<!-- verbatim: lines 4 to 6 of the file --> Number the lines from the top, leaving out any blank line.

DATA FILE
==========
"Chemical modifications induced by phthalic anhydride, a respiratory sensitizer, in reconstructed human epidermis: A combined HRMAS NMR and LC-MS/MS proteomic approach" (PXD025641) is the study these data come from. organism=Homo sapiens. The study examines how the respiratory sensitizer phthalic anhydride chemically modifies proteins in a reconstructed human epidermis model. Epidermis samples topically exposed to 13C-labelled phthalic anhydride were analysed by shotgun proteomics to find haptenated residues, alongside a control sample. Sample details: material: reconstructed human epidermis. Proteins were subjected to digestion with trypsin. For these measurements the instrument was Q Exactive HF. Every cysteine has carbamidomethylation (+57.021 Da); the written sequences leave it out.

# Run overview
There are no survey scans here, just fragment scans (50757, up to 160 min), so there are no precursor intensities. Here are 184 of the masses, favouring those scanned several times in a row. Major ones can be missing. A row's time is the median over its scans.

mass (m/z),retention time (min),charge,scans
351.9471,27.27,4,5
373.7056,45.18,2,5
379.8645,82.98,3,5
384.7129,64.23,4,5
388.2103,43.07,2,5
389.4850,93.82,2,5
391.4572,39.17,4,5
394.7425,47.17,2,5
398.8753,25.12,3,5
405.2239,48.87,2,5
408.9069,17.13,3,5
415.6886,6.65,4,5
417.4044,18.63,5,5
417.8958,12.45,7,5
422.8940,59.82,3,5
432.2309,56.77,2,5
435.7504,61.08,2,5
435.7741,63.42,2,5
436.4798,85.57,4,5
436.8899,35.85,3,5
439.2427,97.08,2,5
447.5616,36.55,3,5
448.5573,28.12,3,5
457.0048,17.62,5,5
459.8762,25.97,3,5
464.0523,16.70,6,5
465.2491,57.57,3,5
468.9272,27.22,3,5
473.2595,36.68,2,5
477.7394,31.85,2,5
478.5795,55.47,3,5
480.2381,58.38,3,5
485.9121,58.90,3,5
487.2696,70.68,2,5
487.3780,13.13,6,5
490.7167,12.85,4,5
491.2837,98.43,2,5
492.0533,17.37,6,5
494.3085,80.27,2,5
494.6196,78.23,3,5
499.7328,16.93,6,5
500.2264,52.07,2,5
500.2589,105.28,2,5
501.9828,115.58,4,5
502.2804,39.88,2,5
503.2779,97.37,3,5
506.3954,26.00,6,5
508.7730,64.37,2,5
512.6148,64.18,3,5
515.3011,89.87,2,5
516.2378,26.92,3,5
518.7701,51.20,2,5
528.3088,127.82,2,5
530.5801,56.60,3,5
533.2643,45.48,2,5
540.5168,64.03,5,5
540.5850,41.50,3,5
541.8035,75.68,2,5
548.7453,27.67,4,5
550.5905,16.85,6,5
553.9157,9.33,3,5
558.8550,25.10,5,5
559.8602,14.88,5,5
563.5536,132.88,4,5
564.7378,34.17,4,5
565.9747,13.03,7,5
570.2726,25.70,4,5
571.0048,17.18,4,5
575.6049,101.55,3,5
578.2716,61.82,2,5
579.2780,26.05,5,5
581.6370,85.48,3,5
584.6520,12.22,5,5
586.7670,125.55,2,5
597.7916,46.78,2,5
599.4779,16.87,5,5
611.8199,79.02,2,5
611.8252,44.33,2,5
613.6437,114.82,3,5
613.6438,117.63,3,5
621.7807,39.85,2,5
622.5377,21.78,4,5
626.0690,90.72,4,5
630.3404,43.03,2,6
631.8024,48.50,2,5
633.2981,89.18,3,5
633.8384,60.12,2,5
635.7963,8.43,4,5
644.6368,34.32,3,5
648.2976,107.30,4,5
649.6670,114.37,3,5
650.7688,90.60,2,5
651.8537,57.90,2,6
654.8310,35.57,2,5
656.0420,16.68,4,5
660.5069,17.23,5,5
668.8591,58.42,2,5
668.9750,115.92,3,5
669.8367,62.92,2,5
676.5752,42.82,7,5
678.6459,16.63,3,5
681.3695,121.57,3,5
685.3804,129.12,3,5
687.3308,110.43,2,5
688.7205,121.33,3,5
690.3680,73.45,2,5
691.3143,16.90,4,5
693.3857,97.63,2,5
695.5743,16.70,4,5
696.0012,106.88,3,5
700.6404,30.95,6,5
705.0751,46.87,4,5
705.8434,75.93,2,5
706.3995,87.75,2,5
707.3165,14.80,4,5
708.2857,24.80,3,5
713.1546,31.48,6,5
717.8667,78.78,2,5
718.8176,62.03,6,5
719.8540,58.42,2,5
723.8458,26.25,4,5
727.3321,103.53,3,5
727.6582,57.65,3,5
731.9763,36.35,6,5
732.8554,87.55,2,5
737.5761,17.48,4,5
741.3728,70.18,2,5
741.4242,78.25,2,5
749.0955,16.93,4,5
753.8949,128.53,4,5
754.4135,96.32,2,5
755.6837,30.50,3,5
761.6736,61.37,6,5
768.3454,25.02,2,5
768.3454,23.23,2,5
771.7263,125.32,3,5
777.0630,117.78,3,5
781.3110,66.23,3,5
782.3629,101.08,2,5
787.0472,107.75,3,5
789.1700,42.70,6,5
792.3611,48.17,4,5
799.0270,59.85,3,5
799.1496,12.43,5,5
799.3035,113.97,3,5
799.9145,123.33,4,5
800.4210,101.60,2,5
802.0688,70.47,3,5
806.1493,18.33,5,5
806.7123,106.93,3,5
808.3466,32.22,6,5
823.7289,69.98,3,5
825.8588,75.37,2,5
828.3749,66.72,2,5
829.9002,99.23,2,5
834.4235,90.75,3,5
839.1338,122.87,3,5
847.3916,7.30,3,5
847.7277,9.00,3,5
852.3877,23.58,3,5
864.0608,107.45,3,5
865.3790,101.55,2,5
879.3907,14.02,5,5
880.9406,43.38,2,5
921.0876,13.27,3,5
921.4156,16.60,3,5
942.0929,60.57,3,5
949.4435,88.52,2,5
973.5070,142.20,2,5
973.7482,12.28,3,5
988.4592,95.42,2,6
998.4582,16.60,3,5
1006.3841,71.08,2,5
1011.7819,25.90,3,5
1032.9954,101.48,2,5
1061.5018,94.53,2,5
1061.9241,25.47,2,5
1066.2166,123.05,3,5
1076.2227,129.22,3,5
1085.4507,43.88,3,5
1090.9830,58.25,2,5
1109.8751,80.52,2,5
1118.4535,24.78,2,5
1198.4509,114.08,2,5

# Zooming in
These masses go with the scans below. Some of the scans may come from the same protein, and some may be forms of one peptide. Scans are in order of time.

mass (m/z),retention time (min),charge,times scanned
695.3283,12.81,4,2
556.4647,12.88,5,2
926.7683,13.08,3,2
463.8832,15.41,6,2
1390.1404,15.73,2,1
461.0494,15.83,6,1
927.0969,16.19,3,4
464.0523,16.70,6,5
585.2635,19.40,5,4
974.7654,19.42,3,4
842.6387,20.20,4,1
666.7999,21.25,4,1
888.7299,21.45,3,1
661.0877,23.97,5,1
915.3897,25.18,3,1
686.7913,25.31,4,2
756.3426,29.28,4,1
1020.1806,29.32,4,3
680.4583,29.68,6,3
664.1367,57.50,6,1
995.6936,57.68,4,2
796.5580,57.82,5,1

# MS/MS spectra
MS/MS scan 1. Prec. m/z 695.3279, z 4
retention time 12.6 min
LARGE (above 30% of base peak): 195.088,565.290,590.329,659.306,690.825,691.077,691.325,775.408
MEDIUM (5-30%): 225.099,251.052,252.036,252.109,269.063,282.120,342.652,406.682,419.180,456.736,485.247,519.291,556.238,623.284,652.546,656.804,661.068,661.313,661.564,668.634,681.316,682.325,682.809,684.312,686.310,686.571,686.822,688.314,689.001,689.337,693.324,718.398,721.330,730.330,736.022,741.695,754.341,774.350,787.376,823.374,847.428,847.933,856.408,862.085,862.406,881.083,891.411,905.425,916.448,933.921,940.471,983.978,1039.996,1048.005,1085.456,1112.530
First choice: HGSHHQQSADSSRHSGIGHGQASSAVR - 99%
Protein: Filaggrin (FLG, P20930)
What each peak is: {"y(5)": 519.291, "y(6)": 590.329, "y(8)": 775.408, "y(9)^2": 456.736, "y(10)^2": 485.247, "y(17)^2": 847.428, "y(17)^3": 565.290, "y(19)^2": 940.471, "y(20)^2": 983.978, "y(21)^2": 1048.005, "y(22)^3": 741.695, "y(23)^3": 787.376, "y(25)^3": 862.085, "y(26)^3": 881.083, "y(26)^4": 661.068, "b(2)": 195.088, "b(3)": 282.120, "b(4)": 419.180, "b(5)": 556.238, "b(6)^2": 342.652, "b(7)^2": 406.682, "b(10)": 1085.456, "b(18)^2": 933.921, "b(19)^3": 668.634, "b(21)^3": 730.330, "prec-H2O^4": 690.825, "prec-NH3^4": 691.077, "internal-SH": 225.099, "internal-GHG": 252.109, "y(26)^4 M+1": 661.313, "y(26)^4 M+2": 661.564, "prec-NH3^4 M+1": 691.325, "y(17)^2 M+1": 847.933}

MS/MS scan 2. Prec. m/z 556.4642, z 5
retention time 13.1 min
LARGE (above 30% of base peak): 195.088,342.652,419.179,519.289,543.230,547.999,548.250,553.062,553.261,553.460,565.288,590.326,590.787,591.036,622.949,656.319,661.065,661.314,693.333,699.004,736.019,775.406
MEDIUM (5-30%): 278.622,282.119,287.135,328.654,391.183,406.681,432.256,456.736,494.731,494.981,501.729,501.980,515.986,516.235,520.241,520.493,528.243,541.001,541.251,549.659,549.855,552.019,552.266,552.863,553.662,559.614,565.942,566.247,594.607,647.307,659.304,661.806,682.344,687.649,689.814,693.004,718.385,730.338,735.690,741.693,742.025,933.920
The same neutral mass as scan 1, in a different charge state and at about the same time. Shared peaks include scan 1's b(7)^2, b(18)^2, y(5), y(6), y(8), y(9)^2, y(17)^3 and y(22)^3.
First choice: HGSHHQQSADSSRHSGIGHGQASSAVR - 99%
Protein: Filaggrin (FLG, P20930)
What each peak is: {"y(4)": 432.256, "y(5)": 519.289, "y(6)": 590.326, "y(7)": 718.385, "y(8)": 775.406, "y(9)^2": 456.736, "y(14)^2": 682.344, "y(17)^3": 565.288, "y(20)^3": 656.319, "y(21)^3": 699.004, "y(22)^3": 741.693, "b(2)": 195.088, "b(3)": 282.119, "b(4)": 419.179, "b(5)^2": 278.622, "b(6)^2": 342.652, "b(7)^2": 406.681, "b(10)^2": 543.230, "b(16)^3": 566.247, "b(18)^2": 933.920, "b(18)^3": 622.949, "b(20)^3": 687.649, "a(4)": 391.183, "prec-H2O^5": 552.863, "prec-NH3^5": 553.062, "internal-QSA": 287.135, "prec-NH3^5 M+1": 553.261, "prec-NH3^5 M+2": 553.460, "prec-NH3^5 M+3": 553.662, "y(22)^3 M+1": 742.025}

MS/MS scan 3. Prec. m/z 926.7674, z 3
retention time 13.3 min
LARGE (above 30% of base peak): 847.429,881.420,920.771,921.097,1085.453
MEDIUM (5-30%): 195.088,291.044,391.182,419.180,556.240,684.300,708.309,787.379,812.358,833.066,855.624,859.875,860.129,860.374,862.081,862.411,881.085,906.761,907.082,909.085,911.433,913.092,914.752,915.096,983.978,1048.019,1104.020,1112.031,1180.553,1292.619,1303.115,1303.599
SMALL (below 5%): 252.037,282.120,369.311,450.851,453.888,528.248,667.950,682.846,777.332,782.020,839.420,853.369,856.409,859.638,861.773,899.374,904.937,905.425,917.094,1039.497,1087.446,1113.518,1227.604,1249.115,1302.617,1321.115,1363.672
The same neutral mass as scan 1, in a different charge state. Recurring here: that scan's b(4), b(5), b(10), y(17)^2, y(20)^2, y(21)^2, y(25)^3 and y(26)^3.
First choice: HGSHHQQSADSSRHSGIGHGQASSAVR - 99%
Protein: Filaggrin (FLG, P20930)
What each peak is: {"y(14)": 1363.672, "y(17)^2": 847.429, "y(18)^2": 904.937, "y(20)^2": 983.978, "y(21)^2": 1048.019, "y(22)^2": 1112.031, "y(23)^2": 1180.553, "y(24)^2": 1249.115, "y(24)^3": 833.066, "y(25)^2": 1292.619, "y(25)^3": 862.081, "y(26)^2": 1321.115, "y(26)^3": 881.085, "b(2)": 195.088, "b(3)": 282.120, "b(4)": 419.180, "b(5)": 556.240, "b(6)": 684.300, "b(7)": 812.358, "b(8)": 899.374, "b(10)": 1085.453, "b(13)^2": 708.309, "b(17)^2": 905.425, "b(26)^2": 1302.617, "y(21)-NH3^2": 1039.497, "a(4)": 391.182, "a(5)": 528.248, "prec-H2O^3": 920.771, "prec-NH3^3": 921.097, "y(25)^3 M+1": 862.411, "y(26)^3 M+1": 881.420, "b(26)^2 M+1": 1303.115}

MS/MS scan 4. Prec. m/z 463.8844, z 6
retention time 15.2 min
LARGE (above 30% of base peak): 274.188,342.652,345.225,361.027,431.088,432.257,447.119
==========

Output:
mass (m/z),retention time (min),charge,scans
351.9471,27.27,4,5
373.7056,45.18,2,5